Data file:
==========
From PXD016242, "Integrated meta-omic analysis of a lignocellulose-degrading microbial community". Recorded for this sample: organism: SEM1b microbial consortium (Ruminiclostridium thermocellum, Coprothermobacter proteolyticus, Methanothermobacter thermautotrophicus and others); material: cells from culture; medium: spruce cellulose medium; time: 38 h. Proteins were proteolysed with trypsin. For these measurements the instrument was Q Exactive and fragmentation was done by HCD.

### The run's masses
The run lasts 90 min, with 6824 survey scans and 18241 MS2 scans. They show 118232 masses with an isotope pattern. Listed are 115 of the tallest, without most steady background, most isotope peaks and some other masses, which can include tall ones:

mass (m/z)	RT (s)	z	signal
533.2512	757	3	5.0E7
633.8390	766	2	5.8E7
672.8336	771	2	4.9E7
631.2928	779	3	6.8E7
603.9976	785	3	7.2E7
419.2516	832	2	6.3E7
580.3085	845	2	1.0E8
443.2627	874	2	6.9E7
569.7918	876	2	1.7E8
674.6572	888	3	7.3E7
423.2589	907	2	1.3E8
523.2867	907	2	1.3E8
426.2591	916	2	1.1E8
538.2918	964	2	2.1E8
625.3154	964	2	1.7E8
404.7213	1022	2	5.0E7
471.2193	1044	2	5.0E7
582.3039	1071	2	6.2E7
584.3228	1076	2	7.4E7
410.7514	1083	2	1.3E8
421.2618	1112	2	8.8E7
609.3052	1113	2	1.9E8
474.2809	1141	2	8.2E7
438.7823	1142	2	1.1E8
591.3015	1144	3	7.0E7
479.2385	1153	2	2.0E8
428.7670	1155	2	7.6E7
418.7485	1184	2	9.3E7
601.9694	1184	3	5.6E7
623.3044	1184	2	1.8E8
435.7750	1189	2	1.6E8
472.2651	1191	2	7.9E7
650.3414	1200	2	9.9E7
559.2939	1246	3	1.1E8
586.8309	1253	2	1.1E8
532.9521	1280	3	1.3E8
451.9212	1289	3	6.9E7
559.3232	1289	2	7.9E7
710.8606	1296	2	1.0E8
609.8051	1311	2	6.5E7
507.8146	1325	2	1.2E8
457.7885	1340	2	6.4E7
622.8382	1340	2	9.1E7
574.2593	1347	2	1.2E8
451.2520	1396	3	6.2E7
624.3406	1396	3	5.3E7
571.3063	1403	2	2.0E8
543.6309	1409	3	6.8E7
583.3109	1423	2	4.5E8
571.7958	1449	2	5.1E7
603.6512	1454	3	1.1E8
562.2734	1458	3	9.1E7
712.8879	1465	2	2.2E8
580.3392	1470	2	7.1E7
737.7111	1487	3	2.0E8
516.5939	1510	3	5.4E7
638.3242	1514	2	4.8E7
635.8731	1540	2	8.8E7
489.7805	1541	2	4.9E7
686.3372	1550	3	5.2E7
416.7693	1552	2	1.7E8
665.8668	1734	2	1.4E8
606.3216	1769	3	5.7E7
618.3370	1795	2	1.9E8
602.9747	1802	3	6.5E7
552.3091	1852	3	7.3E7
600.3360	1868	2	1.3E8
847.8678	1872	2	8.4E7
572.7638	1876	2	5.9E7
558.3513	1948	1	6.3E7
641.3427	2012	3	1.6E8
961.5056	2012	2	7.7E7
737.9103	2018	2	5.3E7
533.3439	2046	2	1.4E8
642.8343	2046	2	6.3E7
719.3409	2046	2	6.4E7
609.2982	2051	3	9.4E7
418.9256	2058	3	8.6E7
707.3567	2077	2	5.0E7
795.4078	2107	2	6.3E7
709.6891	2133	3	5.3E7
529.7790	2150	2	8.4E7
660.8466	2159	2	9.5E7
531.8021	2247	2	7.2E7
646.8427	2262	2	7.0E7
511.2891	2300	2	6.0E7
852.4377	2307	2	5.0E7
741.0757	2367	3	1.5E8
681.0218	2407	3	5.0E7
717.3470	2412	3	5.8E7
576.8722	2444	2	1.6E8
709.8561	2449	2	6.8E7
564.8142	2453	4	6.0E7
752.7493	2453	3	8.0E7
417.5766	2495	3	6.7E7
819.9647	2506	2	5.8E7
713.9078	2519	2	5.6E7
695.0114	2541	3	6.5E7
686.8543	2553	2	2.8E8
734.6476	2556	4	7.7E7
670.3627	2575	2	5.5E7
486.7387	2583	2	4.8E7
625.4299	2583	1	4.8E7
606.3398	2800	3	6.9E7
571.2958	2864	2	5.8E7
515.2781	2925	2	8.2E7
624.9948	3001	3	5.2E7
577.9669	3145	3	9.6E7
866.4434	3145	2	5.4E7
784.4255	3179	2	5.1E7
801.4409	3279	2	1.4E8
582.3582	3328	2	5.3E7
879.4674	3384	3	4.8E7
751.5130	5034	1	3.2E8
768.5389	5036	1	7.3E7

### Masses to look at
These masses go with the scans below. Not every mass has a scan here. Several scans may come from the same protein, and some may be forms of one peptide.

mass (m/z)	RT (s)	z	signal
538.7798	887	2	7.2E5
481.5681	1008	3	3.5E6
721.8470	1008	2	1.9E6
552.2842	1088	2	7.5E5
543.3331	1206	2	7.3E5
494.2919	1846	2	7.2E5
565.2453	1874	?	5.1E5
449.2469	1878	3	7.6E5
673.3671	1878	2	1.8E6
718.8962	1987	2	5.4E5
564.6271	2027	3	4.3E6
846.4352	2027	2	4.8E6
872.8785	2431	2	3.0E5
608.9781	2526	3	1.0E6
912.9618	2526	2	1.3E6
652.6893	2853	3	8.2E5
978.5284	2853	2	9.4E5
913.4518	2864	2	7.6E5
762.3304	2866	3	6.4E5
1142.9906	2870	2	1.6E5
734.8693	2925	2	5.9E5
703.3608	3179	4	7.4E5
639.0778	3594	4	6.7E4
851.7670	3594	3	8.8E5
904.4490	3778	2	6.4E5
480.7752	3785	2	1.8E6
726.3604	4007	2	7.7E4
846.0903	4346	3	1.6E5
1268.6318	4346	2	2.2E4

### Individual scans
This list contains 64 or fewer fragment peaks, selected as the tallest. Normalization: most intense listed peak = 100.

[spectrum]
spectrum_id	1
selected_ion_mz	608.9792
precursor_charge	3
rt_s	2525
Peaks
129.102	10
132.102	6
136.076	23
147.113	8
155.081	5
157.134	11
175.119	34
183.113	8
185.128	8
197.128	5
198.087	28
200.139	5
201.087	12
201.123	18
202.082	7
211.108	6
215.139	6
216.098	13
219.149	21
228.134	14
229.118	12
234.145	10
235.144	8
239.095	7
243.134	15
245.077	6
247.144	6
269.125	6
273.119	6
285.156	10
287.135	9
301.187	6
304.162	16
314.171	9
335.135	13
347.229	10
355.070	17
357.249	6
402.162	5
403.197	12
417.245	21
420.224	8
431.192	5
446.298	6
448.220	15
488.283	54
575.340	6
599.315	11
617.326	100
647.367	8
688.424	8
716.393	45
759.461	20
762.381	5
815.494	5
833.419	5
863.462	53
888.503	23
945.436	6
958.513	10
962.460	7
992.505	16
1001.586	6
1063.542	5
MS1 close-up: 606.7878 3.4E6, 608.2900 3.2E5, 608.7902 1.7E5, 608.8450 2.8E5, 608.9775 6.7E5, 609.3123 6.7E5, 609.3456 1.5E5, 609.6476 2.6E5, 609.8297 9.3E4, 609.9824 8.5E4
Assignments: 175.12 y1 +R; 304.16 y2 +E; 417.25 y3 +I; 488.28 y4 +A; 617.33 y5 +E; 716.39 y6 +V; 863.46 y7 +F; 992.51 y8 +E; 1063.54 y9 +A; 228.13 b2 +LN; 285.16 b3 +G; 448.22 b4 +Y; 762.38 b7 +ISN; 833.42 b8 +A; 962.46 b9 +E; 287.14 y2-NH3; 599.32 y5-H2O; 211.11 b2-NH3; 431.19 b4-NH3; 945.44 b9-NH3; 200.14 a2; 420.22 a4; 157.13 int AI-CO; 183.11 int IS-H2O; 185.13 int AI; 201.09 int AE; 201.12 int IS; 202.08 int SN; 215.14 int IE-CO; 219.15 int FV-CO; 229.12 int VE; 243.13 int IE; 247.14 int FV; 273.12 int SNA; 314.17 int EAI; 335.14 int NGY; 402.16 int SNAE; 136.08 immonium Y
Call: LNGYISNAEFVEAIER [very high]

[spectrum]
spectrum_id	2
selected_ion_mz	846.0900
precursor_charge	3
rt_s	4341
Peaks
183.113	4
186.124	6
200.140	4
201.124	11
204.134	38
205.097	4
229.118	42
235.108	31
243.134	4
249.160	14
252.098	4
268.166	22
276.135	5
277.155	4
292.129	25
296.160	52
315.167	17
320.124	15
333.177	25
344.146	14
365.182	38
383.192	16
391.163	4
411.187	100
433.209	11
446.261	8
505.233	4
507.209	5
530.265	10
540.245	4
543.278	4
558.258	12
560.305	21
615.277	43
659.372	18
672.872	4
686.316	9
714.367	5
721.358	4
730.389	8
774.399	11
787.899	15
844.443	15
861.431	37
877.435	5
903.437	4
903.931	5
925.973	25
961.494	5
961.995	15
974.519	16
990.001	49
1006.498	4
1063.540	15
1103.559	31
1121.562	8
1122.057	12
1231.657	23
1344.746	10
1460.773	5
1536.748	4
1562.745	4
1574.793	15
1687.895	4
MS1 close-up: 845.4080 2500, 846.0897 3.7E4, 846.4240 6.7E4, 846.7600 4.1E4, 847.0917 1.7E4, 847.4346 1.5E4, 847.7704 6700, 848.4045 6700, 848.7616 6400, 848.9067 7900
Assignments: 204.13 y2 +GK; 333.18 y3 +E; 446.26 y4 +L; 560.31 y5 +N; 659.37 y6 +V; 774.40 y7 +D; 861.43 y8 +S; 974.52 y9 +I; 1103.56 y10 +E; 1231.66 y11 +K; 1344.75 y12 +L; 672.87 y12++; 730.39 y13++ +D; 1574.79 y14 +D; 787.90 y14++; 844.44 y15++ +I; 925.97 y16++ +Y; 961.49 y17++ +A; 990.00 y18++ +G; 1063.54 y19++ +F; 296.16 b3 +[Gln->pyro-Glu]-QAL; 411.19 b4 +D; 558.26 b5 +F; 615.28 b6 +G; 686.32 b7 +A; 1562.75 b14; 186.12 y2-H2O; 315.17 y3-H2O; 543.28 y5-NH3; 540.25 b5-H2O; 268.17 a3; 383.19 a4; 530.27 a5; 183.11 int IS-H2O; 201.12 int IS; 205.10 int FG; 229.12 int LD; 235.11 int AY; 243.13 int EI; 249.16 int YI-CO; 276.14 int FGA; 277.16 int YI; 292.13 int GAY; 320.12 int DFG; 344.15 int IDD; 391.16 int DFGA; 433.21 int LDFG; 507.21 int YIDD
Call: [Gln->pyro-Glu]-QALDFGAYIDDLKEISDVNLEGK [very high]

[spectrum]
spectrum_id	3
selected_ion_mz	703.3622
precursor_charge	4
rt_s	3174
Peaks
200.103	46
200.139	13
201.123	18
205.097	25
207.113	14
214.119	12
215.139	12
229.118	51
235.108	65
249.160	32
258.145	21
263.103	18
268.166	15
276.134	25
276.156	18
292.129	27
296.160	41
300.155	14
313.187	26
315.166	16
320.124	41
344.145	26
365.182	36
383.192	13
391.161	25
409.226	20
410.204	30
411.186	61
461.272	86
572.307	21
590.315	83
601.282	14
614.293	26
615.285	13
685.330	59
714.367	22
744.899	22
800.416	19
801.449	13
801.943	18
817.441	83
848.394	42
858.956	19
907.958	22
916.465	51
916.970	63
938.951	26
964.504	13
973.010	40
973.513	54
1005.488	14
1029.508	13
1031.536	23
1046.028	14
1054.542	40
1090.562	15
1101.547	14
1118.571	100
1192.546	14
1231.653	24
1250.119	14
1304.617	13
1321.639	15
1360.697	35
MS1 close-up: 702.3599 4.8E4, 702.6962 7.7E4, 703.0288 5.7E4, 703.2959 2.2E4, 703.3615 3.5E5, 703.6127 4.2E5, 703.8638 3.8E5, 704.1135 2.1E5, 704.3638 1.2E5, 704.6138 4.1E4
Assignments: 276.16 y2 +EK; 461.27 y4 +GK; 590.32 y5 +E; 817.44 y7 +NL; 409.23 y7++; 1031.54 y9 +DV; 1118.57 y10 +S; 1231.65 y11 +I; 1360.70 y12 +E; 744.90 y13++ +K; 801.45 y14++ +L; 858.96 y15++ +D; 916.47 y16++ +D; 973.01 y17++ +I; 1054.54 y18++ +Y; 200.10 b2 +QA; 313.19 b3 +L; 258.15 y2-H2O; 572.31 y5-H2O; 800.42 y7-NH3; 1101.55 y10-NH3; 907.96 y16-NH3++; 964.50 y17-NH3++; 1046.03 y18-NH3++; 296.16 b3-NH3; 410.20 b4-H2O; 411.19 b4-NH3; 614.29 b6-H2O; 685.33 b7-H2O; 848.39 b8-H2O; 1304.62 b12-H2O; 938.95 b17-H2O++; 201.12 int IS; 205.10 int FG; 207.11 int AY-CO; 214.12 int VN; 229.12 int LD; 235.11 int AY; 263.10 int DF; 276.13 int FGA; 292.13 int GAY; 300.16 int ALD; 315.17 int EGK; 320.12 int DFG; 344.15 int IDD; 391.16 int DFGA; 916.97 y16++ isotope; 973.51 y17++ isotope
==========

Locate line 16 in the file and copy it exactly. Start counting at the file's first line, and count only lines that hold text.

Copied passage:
523.2867	907	2	1.3E8